Iranian skier Forough Abbasi was in PyeongChang to compete in the women’s slalom. Winning a gold medal, though, wasn’t her goal. Realistically, Abbasi knew she had no chance to win the event, but by just being in PyeongChang and competing, she was winning.
Abbasi came to the Games determined to help counter the stereotype of women in Iran.
“Everyone in all the world is thinking that Iranian ladies can’t be anywhere and can’t do anything, such as sports,” said Abbasi after her first run in the ladies slalom at the Yongpyong Alpine Centre.
She countered, “But really, we are free in our country, and we can do everything. So I am happy that I am an Iranian lady, I’m Muslim, and I can be in all of the races. Everything is so fun for me.”
In 2014, she competed in her first Winter Games in Sochi. She became just the second female athlete to represent the Islamic Republic of Iran in Apline skiing at the Winter Games. She finished 48th in slalom, but it was the best result for a female Iranian in any snow sport.
Fast forward to her second Olympics in PyeongChang, and Abbasi is a lot better equipped to take in the whole experience of the Games, including socializing with other athletes.
Even though Abbasi cannot freely go where she pleases, she is still trying to make lots of friends while in PyeongChang, including American friends.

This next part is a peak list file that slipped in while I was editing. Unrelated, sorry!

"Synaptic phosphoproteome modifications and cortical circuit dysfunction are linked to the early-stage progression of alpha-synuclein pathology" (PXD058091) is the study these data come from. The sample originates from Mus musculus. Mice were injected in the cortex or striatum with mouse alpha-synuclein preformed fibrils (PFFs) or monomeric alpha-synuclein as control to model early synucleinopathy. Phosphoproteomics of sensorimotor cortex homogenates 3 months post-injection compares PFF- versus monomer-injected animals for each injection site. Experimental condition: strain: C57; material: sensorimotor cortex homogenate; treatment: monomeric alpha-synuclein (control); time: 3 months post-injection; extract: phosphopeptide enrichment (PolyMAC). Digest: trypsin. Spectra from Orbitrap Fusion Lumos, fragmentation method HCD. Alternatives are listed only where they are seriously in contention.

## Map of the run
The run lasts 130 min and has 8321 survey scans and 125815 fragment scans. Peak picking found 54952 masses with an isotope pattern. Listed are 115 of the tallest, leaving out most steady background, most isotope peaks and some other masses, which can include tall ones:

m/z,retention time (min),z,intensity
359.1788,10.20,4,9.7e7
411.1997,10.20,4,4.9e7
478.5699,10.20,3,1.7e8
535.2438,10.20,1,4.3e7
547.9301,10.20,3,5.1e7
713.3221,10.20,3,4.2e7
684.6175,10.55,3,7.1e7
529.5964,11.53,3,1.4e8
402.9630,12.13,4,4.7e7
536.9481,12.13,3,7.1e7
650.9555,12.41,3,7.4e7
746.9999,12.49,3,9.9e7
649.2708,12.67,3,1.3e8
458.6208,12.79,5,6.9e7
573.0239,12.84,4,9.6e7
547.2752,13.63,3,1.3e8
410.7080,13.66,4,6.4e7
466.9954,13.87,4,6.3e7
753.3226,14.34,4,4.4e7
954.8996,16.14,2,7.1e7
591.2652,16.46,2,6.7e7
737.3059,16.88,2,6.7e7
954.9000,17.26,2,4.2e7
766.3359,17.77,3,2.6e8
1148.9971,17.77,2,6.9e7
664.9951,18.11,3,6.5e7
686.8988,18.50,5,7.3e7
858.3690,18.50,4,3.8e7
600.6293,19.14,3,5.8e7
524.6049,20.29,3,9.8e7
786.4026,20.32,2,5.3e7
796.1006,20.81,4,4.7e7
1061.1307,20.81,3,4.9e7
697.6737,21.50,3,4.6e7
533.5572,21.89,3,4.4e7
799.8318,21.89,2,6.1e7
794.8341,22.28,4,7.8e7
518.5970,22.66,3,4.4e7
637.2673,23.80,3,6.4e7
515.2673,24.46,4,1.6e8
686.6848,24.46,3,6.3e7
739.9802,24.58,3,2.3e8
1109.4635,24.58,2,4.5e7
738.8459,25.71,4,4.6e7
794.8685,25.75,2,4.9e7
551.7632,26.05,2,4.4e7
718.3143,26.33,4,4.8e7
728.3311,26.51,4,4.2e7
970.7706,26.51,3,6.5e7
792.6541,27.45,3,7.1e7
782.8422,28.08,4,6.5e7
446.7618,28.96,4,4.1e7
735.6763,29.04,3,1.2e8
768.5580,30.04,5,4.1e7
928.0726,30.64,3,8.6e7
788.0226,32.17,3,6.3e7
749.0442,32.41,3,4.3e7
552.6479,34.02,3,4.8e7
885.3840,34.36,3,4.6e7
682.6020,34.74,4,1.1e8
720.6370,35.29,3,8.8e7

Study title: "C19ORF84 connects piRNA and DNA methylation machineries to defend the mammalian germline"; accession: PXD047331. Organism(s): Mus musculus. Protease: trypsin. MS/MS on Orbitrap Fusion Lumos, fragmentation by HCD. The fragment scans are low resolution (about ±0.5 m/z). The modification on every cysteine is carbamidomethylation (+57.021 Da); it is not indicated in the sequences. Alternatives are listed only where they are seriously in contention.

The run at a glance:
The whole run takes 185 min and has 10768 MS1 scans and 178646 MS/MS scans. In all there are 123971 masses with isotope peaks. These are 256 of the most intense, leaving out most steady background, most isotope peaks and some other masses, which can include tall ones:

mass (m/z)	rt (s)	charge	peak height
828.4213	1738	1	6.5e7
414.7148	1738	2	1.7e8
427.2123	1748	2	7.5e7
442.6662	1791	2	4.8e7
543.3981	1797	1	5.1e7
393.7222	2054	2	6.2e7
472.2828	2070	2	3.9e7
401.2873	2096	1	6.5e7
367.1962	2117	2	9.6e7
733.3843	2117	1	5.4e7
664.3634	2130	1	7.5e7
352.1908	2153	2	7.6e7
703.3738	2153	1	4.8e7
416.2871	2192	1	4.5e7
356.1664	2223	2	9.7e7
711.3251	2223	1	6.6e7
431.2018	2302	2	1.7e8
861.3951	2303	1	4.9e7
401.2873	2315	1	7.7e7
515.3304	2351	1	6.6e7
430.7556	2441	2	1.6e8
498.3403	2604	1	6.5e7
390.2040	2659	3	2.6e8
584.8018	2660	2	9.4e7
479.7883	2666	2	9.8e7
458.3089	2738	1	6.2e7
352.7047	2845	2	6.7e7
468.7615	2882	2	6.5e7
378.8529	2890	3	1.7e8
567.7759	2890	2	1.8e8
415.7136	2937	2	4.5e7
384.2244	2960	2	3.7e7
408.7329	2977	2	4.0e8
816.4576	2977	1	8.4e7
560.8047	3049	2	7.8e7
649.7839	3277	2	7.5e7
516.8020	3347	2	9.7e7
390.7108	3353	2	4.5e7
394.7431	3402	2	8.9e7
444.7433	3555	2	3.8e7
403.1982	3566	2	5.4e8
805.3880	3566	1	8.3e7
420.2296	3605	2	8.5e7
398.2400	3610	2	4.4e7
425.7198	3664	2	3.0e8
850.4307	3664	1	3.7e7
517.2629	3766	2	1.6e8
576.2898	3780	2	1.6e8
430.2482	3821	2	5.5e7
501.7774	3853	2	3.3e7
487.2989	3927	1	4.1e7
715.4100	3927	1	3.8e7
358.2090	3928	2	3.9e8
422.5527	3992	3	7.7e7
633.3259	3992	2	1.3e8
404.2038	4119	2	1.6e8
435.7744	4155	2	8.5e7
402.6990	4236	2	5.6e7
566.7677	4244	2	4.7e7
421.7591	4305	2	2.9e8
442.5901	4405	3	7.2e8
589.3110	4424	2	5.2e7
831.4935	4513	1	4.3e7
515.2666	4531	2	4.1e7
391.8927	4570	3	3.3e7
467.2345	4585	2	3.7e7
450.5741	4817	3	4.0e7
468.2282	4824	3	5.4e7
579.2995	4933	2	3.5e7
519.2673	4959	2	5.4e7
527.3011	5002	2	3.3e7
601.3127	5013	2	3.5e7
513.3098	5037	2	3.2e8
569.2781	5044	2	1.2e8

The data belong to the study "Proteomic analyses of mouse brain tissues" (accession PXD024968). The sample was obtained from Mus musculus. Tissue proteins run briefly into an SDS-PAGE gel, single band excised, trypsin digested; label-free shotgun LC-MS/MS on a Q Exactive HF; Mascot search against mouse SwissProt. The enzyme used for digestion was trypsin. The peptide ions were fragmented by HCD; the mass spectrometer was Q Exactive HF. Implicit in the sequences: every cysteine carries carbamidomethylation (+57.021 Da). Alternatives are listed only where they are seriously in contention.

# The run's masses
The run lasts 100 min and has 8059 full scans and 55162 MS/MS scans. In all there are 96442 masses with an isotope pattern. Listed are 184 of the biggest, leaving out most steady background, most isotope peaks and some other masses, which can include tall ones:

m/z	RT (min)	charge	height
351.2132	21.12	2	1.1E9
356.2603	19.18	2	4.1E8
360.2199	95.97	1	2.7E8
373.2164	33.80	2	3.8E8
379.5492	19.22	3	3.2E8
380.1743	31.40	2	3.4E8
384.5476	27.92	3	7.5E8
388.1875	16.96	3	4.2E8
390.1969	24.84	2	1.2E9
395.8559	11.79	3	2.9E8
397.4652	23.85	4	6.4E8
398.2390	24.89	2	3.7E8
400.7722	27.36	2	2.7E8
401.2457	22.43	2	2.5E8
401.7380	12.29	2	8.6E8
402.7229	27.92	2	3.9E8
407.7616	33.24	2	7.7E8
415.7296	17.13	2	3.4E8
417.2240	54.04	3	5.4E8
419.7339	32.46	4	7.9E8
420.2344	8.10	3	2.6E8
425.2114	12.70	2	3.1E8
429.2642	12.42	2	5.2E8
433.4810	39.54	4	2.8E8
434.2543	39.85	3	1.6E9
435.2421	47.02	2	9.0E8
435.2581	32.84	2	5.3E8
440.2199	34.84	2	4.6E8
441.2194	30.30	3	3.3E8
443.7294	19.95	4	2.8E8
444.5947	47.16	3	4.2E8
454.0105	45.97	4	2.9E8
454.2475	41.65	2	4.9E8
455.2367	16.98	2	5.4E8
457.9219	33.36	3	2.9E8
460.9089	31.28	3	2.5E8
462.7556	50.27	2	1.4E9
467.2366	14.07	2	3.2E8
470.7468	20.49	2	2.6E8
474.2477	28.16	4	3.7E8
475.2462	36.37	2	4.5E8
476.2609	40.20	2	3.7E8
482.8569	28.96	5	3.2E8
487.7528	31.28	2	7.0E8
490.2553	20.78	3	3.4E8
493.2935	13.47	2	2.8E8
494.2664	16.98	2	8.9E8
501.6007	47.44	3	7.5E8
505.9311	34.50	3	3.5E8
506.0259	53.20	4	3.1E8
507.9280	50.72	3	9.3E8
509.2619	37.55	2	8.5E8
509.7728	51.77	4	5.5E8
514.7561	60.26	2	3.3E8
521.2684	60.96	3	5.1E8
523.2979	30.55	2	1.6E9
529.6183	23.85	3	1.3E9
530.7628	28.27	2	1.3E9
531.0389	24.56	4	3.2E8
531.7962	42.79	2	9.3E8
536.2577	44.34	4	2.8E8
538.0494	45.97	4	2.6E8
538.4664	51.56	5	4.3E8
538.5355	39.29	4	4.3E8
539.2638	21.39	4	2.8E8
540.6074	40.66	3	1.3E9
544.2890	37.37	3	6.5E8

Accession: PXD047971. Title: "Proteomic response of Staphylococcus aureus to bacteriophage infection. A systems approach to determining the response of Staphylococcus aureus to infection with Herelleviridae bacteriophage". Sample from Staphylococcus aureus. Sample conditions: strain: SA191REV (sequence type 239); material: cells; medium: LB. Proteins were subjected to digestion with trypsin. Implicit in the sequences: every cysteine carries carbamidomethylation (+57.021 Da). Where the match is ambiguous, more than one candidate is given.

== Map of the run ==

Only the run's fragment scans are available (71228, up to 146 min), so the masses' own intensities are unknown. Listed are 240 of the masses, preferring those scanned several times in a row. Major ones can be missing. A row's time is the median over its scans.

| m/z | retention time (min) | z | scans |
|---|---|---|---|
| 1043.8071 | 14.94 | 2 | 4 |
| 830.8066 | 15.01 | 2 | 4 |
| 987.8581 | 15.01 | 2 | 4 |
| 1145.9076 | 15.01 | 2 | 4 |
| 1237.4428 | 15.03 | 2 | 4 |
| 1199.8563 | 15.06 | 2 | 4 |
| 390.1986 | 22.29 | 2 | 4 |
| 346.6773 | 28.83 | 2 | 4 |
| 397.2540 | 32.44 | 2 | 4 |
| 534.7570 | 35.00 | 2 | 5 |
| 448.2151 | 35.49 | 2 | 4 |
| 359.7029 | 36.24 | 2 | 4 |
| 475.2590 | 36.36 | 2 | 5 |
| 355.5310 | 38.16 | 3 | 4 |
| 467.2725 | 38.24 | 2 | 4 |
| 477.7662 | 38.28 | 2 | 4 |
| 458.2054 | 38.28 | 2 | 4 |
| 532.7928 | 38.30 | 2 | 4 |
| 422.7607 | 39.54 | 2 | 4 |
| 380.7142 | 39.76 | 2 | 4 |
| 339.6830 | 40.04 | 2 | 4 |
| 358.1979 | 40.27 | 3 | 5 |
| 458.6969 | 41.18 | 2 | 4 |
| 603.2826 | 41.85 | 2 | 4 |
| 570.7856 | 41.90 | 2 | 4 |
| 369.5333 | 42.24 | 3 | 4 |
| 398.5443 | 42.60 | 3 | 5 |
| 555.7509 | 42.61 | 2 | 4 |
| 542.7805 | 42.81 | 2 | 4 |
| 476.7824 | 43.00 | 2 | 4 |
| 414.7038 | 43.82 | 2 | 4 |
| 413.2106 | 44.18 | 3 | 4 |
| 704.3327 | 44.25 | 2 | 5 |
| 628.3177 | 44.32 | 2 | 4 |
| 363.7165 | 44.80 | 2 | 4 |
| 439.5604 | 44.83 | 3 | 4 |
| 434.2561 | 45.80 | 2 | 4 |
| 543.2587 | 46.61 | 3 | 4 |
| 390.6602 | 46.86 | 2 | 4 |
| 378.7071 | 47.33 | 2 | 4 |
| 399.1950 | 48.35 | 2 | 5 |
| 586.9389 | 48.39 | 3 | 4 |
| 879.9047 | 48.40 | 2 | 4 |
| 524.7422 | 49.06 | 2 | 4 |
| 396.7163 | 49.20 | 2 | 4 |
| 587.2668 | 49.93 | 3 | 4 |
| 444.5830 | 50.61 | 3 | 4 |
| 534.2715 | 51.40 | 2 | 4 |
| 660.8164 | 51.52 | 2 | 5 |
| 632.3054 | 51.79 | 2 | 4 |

“We are not free and we cannot go everywhere without the federation, but we are training with the American athletes. I have so many photos with the Americans on my Instagram,” Abbasi exclaimed.
Another stereotype that Abbasi is trying to prove wrong is that Iranians don’t like Americans and vice versa.
She expressed, “I love the American people so much. Really, we Iranians don’t have any problem with the [American] people. Maybe the governments have some problems together, but the people don’t. We love everyone around the world, we want to be friends.”
Even though Abbasi is thriving off the slopes, she struggled in her slalom runs. Just like any athlete, the heaviness of competing and representing your country weighed on Abbasi.
After her race she said, “I’m so tired,” adding, “I was so nervous. I have so much stress. The run was hard, we don’t have any ice in Iran. This is my second time at the Olympic Games and it was easier than the first one but still, I’ve never had training on ice. But I’m happy for myself, to get to the finish line was enough.”
Abbasi ultimately finished 49th in the slalom with a combined time of 2:04.06, 25.43 seconds slower than the winner Frida Hansdotter of Sweden. But by just showing up, Abbasi proved that women everywhere, Iranian or not, can accomplish anything they set their minds to.
In the true spirit of the Games, Abbasi summed up her mission: “We want to show the world peace.”